Samsung has been collaborating on a foldable smartphone for years, so many already knew what to expect when the Galaxy Fold was finally disclosed at Galaxy Unpacked 2019.
But despite all the leaks and rumours, we were still swept away by Samsung’s folding smartphone. The folding style is one of a folding smartphone’s most significant components, and Samsung has chosen for a book-style fold with a bigger display inside the phone.
The Galaxy Fold has two AMOLED displays — the first one measuring 4.6 inches on the outside of the phone, while the inside panel has a 7.3-inch tablet-like display. An advanced hinge mechanism guarantees that the unit can rapidly and easily fold and unfold.
While Samsung may beaten it to the punch, Huawei is warm on the heels of the Korean company with the folding Huawei Mate X.
But while both phones fall under the “foldaphone” umbrella of the folding phone, Samsung’s Galaxy Fold is certainly not a carbon copy of the Mate X. The Mate X utilizes an upper fold instead of the internal book fold of the Galaxy, which utilizes the narrower display as a part of the bigger one. As such, there is only one display here technically.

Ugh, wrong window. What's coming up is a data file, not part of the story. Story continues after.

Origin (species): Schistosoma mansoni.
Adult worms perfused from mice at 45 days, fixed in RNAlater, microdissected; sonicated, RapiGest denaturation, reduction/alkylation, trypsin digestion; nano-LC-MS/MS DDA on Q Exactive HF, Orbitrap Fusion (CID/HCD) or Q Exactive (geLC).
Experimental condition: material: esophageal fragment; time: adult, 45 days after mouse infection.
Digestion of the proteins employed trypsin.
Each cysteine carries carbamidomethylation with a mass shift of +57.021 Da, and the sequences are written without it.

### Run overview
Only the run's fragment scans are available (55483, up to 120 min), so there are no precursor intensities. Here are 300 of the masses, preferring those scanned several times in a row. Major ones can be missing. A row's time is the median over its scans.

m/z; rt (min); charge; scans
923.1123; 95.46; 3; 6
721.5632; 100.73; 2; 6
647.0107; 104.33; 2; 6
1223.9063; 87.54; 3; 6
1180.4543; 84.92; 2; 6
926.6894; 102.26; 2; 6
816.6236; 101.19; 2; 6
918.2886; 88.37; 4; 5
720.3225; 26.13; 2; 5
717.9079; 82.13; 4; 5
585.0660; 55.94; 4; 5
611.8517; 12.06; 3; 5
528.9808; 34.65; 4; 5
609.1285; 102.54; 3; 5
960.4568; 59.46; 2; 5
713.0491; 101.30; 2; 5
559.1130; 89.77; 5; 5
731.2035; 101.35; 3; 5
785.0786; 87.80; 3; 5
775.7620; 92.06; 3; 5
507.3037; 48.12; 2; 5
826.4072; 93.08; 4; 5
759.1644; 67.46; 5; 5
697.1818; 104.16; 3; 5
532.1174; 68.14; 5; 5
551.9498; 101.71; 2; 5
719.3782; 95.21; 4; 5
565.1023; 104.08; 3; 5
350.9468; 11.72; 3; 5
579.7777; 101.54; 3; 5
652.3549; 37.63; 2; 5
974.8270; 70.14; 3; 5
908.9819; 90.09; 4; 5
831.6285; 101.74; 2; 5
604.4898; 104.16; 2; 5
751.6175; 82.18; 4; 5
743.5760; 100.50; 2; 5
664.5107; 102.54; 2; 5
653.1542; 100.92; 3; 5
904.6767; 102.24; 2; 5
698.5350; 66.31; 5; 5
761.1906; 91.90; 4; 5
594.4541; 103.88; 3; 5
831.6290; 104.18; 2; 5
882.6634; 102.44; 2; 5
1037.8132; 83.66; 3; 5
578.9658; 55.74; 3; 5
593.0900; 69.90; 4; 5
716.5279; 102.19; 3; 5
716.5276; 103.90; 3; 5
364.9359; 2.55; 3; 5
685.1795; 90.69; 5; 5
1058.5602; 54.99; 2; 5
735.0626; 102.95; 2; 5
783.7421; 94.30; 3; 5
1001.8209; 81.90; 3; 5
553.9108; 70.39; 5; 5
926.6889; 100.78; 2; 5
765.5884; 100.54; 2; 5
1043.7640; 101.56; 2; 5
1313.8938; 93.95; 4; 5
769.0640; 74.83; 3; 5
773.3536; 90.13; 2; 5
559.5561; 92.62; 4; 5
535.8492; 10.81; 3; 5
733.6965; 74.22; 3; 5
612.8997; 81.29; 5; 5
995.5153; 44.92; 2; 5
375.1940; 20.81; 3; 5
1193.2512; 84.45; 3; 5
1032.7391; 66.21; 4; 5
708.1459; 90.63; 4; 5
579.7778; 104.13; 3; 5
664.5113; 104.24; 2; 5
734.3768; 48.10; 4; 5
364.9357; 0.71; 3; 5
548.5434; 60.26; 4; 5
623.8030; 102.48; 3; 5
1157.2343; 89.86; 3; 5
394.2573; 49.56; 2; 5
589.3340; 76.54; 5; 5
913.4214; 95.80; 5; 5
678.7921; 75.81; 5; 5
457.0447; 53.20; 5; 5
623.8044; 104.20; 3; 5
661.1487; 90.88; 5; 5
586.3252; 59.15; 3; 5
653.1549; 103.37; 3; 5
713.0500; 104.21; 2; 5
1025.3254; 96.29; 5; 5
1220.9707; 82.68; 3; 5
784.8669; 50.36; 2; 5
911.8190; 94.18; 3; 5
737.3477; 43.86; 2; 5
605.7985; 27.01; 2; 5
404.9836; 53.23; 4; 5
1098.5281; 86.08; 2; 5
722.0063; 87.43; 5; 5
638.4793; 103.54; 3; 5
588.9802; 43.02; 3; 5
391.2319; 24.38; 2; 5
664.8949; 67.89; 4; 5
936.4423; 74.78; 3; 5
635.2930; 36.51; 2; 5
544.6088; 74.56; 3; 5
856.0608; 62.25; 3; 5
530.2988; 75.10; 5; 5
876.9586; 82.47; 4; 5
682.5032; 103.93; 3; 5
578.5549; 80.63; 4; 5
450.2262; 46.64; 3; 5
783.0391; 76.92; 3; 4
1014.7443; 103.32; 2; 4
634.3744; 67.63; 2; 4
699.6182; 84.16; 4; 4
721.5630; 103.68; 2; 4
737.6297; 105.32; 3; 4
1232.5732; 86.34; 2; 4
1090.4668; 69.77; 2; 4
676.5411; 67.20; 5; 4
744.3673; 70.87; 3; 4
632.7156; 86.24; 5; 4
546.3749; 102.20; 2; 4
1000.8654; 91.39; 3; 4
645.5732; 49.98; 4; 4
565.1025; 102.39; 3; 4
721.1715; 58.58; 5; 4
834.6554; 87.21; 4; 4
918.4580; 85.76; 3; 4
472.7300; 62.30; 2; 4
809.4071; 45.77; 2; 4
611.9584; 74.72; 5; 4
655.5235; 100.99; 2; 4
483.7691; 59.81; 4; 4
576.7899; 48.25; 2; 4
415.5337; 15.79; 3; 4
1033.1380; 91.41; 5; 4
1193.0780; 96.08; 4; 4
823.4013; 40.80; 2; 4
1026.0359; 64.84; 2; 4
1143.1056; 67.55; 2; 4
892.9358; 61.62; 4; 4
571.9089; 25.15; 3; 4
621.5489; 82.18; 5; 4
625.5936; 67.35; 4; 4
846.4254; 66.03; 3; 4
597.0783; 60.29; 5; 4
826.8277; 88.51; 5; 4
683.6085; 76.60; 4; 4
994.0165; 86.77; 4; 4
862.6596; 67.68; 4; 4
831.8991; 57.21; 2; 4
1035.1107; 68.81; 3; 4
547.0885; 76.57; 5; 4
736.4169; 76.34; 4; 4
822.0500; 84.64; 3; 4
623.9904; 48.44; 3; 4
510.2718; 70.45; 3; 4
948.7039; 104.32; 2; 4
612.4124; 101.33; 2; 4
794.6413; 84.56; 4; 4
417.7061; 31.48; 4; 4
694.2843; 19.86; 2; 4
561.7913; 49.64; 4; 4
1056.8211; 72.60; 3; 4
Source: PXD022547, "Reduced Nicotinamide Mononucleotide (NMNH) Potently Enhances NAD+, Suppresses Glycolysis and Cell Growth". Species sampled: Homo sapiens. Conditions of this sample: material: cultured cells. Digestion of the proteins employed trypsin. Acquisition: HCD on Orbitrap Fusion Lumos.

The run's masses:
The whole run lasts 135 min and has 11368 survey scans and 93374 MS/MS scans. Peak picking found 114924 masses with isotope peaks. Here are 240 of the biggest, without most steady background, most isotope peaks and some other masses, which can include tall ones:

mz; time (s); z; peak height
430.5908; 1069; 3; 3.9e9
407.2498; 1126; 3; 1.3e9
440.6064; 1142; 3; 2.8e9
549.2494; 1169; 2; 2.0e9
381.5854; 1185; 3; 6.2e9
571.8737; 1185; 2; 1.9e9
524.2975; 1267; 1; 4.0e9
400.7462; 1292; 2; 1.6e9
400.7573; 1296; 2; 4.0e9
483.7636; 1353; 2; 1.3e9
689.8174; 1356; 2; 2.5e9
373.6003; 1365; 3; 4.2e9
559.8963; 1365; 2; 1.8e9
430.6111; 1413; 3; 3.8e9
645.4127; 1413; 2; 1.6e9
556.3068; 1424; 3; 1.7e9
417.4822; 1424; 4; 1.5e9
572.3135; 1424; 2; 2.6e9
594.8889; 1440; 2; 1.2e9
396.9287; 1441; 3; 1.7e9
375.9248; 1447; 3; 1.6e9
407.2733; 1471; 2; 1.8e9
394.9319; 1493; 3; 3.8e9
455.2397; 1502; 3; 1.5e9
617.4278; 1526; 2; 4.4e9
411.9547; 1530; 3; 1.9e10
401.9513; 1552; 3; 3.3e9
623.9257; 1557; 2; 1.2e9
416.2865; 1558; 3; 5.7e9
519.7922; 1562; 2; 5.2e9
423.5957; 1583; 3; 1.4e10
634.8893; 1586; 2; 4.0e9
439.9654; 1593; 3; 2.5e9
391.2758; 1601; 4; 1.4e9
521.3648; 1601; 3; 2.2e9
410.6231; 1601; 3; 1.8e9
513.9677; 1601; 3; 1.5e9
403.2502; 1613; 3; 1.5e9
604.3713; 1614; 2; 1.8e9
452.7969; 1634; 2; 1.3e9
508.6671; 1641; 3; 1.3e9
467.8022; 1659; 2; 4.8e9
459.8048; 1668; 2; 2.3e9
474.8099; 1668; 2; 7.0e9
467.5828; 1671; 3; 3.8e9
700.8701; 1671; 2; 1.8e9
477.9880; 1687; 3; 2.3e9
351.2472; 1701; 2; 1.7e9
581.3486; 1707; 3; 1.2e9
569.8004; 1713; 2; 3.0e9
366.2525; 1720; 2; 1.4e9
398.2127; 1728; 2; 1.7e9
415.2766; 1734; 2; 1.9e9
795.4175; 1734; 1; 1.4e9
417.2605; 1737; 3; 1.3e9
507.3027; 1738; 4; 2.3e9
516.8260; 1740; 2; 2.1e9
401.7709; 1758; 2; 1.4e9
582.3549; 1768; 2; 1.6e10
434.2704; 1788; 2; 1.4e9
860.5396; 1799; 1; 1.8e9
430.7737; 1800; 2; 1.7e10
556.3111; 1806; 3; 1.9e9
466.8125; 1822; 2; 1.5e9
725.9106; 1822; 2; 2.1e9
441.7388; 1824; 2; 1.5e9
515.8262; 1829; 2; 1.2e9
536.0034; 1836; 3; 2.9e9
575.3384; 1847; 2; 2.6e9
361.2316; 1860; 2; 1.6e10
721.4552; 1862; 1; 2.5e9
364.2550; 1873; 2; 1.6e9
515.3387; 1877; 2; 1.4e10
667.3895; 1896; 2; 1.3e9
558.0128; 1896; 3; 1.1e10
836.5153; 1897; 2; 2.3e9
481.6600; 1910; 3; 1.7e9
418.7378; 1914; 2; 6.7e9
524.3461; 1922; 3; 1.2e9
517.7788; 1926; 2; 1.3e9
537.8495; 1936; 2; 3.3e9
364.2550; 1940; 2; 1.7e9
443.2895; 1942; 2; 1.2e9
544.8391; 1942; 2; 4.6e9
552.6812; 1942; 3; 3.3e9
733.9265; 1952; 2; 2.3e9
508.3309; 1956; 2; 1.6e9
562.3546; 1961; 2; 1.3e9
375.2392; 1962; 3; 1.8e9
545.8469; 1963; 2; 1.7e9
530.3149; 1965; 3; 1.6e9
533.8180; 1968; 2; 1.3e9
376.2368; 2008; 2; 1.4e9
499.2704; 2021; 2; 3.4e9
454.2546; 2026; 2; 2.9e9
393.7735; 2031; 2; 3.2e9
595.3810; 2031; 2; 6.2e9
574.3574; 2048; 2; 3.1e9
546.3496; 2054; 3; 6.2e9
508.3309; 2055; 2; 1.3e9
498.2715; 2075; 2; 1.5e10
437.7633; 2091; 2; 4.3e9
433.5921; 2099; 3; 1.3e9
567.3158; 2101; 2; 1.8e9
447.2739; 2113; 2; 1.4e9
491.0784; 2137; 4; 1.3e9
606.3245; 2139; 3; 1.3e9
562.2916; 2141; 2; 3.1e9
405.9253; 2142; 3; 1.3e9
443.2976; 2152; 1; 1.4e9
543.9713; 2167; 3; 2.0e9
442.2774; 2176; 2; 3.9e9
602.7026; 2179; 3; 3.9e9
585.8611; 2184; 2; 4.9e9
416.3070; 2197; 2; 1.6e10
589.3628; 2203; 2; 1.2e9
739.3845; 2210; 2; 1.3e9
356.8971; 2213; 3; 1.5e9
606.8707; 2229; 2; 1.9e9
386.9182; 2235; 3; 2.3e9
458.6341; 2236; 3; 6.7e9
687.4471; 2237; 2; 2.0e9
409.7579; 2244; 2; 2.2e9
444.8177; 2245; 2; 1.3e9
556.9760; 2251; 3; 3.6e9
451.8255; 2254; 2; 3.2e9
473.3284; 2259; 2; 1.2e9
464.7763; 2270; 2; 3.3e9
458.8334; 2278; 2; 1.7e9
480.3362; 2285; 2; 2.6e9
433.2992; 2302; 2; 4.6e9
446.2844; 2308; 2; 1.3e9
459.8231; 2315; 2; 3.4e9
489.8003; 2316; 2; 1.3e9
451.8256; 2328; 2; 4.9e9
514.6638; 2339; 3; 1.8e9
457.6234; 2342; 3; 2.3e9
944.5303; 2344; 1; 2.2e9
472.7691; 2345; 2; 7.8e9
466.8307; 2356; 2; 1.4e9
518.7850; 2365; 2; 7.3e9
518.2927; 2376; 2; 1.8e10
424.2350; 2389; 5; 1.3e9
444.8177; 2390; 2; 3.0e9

Although one of the few manufacturers with flexible screen experience (the G Flex and the G Flex 2), LG hasn’t settled for a traditional foldable phone style. Instead, LG has disclosed a LG V50 ThinQ accessory that enables the user to add a second screen that can be integrated into the phone.
This second screen basically works as a cover case for the 5G-enabled LG V50 ThinQ, but includes an extra 6.2-inch AMOLED monitor instead of a front cover. It’s possible to be able to use this screen separately of the first one, and users can send messages while checking Google Maps, watching Netflix while monitoring social media, or even using it as a game controller while playing the best pokies app, and the V50 will respond cohesively to the presence of the second screen. This allows the user to transfer applications over to it. As it draws energy straight from the V50, it will not involve any external power either.
Xiaomi hasn’t come out and said it’s creating a folding smartphone, but it’s showing off a prototype that might or might not be intended for potential government release. There are no name or company requirements connected to the device as of yet.
A video used by Xiaomi CEO Lei Jun reveals the folding smartphone, showing a mildly distinct sort of folding layout different to other ideas and prototypes we’ve seen. Exciting stuff, but not absolute proof that in the near future a folding Xiaomi smartphone will be on the market.